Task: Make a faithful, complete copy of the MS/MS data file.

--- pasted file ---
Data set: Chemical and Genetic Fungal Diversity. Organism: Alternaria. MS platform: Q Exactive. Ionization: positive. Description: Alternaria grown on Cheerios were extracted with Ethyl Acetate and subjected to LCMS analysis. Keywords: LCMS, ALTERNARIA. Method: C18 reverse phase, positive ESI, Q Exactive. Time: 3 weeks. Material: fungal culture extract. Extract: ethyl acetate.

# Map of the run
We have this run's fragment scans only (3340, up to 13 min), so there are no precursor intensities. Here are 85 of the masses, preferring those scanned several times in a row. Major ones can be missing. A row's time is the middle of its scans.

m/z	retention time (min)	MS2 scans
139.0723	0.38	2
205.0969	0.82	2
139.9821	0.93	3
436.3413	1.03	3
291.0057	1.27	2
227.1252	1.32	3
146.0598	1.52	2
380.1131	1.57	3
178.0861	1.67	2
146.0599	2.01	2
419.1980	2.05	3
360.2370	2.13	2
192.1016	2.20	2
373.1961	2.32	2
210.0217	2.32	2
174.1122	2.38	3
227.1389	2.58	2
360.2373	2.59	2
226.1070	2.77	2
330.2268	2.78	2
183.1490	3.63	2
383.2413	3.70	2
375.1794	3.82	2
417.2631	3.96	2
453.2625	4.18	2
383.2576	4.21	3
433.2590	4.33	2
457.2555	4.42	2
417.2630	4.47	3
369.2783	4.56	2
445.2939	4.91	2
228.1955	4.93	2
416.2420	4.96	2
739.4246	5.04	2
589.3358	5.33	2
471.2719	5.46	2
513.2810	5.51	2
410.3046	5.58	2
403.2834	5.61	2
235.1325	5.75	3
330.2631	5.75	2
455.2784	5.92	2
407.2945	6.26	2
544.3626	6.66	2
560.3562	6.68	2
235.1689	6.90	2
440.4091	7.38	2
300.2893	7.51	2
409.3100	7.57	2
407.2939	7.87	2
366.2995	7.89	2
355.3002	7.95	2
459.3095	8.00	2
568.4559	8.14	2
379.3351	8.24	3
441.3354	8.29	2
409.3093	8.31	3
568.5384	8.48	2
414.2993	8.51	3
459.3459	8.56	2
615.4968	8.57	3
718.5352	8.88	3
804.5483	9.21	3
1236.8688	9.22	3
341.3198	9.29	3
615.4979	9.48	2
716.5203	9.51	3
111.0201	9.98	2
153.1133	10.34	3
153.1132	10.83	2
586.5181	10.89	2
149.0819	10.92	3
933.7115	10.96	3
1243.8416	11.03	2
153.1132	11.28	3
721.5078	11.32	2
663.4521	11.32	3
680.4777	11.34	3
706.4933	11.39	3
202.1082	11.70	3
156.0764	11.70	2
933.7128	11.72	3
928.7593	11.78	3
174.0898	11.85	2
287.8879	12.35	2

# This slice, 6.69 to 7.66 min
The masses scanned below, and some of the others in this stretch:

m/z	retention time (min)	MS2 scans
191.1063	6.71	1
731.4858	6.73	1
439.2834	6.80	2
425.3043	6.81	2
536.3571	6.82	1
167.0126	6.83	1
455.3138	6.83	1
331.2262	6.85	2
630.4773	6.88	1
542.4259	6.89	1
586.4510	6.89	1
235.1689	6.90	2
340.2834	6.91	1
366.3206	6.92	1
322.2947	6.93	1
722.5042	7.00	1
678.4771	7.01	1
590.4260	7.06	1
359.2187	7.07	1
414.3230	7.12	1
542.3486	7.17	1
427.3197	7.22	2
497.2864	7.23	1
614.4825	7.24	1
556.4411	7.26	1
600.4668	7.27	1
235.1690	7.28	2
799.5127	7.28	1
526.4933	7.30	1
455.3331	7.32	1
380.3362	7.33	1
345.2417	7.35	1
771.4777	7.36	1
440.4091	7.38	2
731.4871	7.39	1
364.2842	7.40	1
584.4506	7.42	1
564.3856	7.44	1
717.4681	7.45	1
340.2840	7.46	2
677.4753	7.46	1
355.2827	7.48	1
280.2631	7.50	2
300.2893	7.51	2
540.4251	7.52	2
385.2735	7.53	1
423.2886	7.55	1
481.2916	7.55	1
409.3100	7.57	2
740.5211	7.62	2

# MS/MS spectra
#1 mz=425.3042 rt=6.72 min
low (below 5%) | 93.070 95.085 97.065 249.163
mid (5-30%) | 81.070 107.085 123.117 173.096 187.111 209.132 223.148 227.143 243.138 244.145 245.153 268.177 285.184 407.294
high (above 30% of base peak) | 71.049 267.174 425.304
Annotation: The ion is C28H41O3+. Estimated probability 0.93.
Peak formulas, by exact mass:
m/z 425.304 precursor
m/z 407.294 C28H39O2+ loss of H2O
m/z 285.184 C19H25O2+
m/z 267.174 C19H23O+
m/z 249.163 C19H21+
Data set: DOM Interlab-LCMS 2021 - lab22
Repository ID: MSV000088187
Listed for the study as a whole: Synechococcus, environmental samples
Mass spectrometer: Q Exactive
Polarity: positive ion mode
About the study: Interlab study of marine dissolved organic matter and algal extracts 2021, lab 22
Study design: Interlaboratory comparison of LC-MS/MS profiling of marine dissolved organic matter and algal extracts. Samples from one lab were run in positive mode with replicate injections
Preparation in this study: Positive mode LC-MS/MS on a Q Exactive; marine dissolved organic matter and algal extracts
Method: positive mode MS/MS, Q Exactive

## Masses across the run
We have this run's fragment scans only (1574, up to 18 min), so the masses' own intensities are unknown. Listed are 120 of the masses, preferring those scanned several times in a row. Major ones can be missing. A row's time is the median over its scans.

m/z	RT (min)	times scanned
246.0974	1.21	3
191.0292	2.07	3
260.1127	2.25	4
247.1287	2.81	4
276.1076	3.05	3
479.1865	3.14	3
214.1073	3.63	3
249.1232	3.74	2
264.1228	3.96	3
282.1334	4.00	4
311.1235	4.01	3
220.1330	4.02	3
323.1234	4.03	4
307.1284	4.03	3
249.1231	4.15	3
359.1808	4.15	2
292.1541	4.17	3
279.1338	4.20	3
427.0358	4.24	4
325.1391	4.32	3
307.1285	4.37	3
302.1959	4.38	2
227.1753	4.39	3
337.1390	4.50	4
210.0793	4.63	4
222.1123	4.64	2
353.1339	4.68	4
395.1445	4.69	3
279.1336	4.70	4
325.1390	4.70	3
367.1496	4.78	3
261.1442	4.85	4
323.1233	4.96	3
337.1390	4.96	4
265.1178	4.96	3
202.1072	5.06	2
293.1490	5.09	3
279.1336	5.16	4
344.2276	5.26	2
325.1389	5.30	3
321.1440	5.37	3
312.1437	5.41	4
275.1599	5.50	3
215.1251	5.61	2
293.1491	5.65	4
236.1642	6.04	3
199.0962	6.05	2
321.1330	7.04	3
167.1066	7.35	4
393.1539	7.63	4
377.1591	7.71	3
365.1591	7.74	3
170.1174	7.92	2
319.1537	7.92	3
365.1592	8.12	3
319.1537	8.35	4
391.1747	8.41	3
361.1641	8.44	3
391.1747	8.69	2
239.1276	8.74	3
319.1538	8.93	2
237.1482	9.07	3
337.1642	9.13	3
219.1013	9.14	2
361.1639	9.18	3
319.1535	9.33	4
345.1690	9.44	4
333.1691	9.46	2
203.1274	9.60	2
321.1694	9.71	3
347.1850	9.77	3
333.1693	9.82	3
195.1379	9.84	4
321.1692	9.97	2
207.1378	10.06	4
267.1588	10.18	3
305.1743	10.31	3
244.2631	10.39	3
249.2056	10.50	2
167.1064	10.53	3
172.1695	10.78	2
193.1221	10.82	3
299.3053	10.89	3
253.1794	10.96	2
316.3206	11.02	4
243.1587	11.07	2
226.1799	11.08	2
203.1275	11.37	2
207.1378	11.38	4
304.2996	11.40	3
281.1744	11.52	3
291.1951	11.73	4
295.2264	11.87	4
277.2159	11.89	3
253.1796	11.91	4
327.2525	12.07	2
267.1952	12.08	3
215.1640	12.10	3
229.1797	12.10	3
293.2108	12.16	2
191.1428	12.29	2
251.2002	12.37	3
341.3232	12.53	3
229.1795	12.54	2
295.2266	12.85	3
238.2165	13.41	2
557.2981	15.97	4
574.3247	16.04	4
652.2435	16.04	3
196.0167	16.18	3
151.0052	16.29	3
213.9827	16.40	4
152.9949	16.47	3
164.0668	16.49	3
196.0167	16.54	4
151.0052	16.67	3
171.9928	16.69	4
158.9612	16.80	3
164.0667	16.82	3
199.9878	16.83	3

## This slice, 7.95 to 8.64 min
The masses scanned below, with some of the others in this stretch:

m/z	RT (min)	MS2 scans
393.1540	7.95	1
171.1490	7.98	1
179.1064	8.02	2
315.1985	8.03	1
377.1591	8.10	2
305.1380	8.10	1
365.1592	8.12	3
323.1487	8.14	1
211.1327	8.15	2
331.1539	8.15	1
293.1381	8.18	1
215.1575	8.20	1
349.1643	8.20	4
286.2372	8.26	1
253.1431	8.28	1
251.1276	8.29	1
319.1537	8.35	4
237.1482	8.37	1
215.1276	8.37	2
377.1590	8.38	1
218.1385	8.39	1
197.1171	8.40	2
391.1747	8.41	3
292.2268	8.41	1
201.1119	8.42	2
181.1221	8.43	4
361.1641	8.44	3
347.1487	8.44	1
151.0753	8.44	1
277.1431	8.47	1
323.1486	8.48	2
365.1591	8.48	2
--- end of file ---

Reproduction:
Data set: Chemical and Genetic Fungal Diversity. Organism: Alternaria. MS platform: Q Exactive. Ionization: positive. Description: Alternaria grown on Cheerios were extracted with Ethyl Acetate and subjected to LCMS analysis. Keywords: LCMS, ALTERNARIA. Method: C18 reverse phase, positive ESI, Q Exactive. Time: 3 weeks. Material: fungal culture extract. Extract: ethyl acetate.

# Map of the run
We have this run's fragment scans only (3340, up to 13 min), so there are no precursor intensities. Here are 85 of the masses, preferring those scanned several times in a row. Major ones can be missing. A row's time is the middle of its scans.

m/z	retention time (min)	MS2 scans
139.0723	0.38	2
205.0969	0.82	2
139.9821	0.93	3
436.3413	1.03	3
291.0057	1.27	2
227.1252	1.32	3
146.0598	1.52	2
380.1131	1.57	3
178.0861	1.67	2
146.0599	2.01	2
419.1980	2.05	3
360.2370	2.13	2
192.1016	2.20	2
373.1961	2.32	2
210.0217	2.32	2
174.1122	2.38	3
227.1389	2.58	2
360.2373	2.59	2
226.1070	2.77	2
330.2268	2.78	2
183.1490	3.63	2
383.2413	3.70	2
375.1794	3.82	2
417.2631	3.96	2
453.2625	4.18	2
383.2576	4.21	3
433.2590	4.33	2
457.2555	4.42	2
417.2630	4.47	3
369.2783	4.56	2
445.2939	4.91	2
228.1955	4.93	2
416.2420	4.96	2
739.4246	5.04	2
589.3358	5.33	2
471.2719	5.46	2
513.2810	5.51	2
410.3046	5.58	2
403.2834	5.61	2
235.1325	5.75	3
330.2631	5.75	2
455.2784	5.92	2
407.2945	6.26	2
544.3626	6.66	2
560.3562	6.68	2
235.1689	6.90	2
440.4091	7.38	2
300.2893	7.51	2
409.3100	7.57	2
407.2939	7.87	2
366.2995	7.89	2
355.3002	7.95	2
459.3095	8.00	2
568.4559	8.14	2
379.3351	8.24	3
441.3354	8.29	2
409.3093	8.31	3
568.5384	8.48	2
414.2993	8.51	3
459.3459	8.56	2
615.4968	8.57	3
718.5352	8.88	3
804.5483	9.21	3
1236.8688	9.22	3
341.3198	9.29	3
615.4979	9.48	2
716.5203	9.51	3
111.0201	9.98	2
153.1133	10.34	3
153.1132	10.83	2
586.5181	10.89	2
149.0819	10.92	3
933.7115	10.96	3
1243.8416	11.03	2
153.1132	11.28	3
721.5078	11.32	2
663.4521	11.32	3
680.4777	11.34	3
706.4933	11.39	3
202.1082	11.70	3
156.0764	11.70	2
933.7128	11.72	3
928.7593	11.78	3
174.0898	11.85	2
287.8879	12.35	2

# This slice, 6.69 to 7.66 min
The masses scanned below, and some of the others in this stretch:

m/z	retention time (min)	MS2 scans
191.1063	6.71	1
731.4858	6.73	1
439.2834	6.80	2
425.3043	6.81	2
536.3571	6.82	1
167.0126	6.83	1
455.3138	6.83	1
331.2262	6.85	2
630.4773	6.88	1
542.4259	6.89	1
586.4510	6.89	1
235.1689	6.90	2
340.2834	6.91	1
366.3206	6.92	1
322.2947	6.93	1
722.5042	7.00	1
678.4771	7.01	1
590.4260	7.06	1
359.2187	7.07	1
414.3230	7.12	1
542.3486	7.17	1
427.3197	7.22	2
497.2864	7.23	1
614.4825	7.24	1
556.4411	7.26	1
600.4668	7.27	1
235.1690	7.28	2
799.5127	7.28	1
526.4933	7.30	1
455.3331	7.32	1
380.3362	7.33	1
345.2417	7.35	1
771.4777	7.36	1
440.4091	7.38	2
731.4871	7.39	1
364.2842	7.40	1
584.4506	7.42	1
564.3856	7.44	1
717.4681	7.45	1
340.2840	7.46	2
677.4753	7.46	1
355.2827	7.48	1
280.2631	7.50	2
300.2893	7.51	2
540.4251	7.52	2
385.2735	7.53	1
423.2886	7.55	1
481.2916	7.55	1
409.3100	7.57	2
740.5211	7.62	2

# MS/MS spectra
#1 mz=425.3042 rt=6.72 min
low (below 5%) | 93.070 95.085 97.065 249.163
mid (5-30%) | 81.070 107.085 123.117 173.096 187.111 209.132 223.148 227.143 243.138 244.145 245.153 268.177 285.184 407.294
high (above 30% of base peak) | 71.049 267.174 425.304
Annotation: The ion is C28H41O3+. Estimated probability 0.93.
Peak formulas, by exact mass:
m/z 425.304 precursor
m/z 407.294 C28H39O2+ loss of H2O
m/z 285.184 C19H25O2+
m/z 267.174 C19H23O+
m/z 249.163 C19H21+
Data set: DOM Interlab-LCMS 2021 - lab22
Repository ID: MSV000088187
Listed for the study as a whole: Synechococcus, environmental samples
Mass spectrometer: Q Exactive
Polarity: positive ion mode
About the study: Interlab study of marine dissolved organic matter and algal extracts 2021, lab 22
Study design: Interlaboratory comparison of LC-MS/MS profiling of marine dissolved organic matter and algal extracts. Samples from one lab were run in positive mode with replicate injections
Preparation in this study: Positive mode LC-MS/MS on a Q Exactive; marine dissolved organic matter and algal extracts
Method: positive mode MS/MS, Q Exactive

## Masses across the run
We have this run's fragment scans only (1574, up to 18 min), so the masses' own intensities are unknown. Listed are 120 of the masses, preferring those scanned several times in a row. Major ones can be missing. A row's time is the median over its scans.

m/z	RT (min)	times scanned
246.0974	1.21	3
191.0292	2.07	3
260.1127	2.25	4
247.1287	2.81	4
276.1076	3.05	3
479.1865	3.14	3
214.1073	3.63	3
249.1232	3.74	2
264.1228	3.96	3
282.1334	4.00	4
311.1235	4.01	3
220.1330	4.02	3
323.1234	4.03	4
307.1284	4.03	3
249.1231	4.15	3
359.1808	4.15	2
292.1541	4.17	3
279.1338	4.20	3
427.0358	4.24	4
325.1391	4.32	3
307.1285	4.37	3
302.1959	4.38	2
227.1753	4.39	3
337.1390	4.50	4
210.0793	4.63	4
222.1123	4.64	2
353.1339	4.68	4
395.1445	4.69	3
279.1336	4.70	4
325.1390	4.70	3
367.1496	4.78	3
261.1442	4.85	4
323.1233	4.96	3
337.1390	4.96	4
265.1178	4.96	3
202.1072	5.06	2
293.1490	5.09	3
279.1336	5.16	4
344.2276	5.26	2
325.1389	5.30	3
321.1440	5.37	3
312.1437	5.41	4
275.1599	5.50	3
215.1251	5.61	2
293.1491	5.65	4
236.1642	6.04	3
199.0962	6.05	2
321.1330	7.04	3
167.1066	7.35	4
393.1539	7.63	4
377.1591	7.71	3
365.1591	7.74	3
170.1174	7.92	2
319.1537	7.92	3
365.1592	8.12	3
319.1537	8.35	4
391.1747	8.41	3
361.1641	8.44	3
391.1747	8.69	2
239.1276	8.74	3
319.1538	8.93	2
237.1482	9.07	3
337.1642	9.13	3
219.1013	9.14	2
361.1639	9.18	3
319.1535	9.33	4
345.1690	9.44	4
333.1691	9.46	2
203.1274	9.60	2
321.1694	9.71	3
347.1850	9.77	3
333.1693	9.82	3
195.1379	9.84	4
321.1692	9.97	2
207.1378	10.06	4
267.1588	10.18	3
305.1743	10.31	3
244.2631	10.39	3
249.2056	10.50	2
167.1064	10.53	3
172.1695	10.78	2
193.1221	10.82	3
299.3053	10.89	3
253.1794	10.96	2
316.3206	11.02	4
243.1587	11.07	2
226.1799	11.08	2
203.1275	11.37	2
207.1378	11.38	4
304.2996	11.40	3
281.1744	11.52	3
291.1951	11.73	4
295.2264	11.87	4
277.2159	11.89	3
253.1796	11.91	4
327.2525	12.07	2
267.1952	12.08	3
215.1640	12.10	3
229.1797	12.10	3
293.2108	12.16	2
191.1428	12.29	2
251.2002	12.37	3
341.3232	12.53	3
229.1795	12.54	2
295.2266	12.85	3
238.2165	13.41	2
557.2981	15.97	4
574.3247	16.04	4
652.2435	16.04	3
196.0167	16.18	3
151.0052	16.29	3
213.9827	16.40	4
152.9949	16.47	3
164.0668	16.49	3
196.0167	16.54	4
151.0052	16.67	3
171.9928	16.69	4
158.9612	16.80	3
164.0667	16.82	3
199.9878	16.83	3

## This slice, 7.95 to 8.64 min
The masses scanned below, with some of the others in this stretch:

m/z	RT (min)	MS2 scans
393.1540	7.95	1
171.1490	7.98	1
179.1064	8.02	2
315.1985	8.03	1
377.1591	8.10	2
305.1380	8.10	1
365.1592	8.12	3
323.1487	8.14	1
211.1327	8.15	2
331.1539	8.15	1
293.1381	8.18	1
215.1575	8.20	1
349.1643	8.20	4
286.2372	8.26	1
253.1431	8.28	1
251.1276	8.29	1
319.1537	8.35	4
237.1482	8.37	1
215.1276	8.37	2
377.1590	8.38	1
218.1385	8.39	1
197.1171	8.40	2
391.1747	8.41	3
292.2268	8.41	1
201.1119	8.42	2
181.1221	8.43	4
361.1641	8.44	3
347.1487	8.44	1
151.0753	8.44	1
277.1431	8.47	1
323.1486	8.48	2
365.1591	8.48	2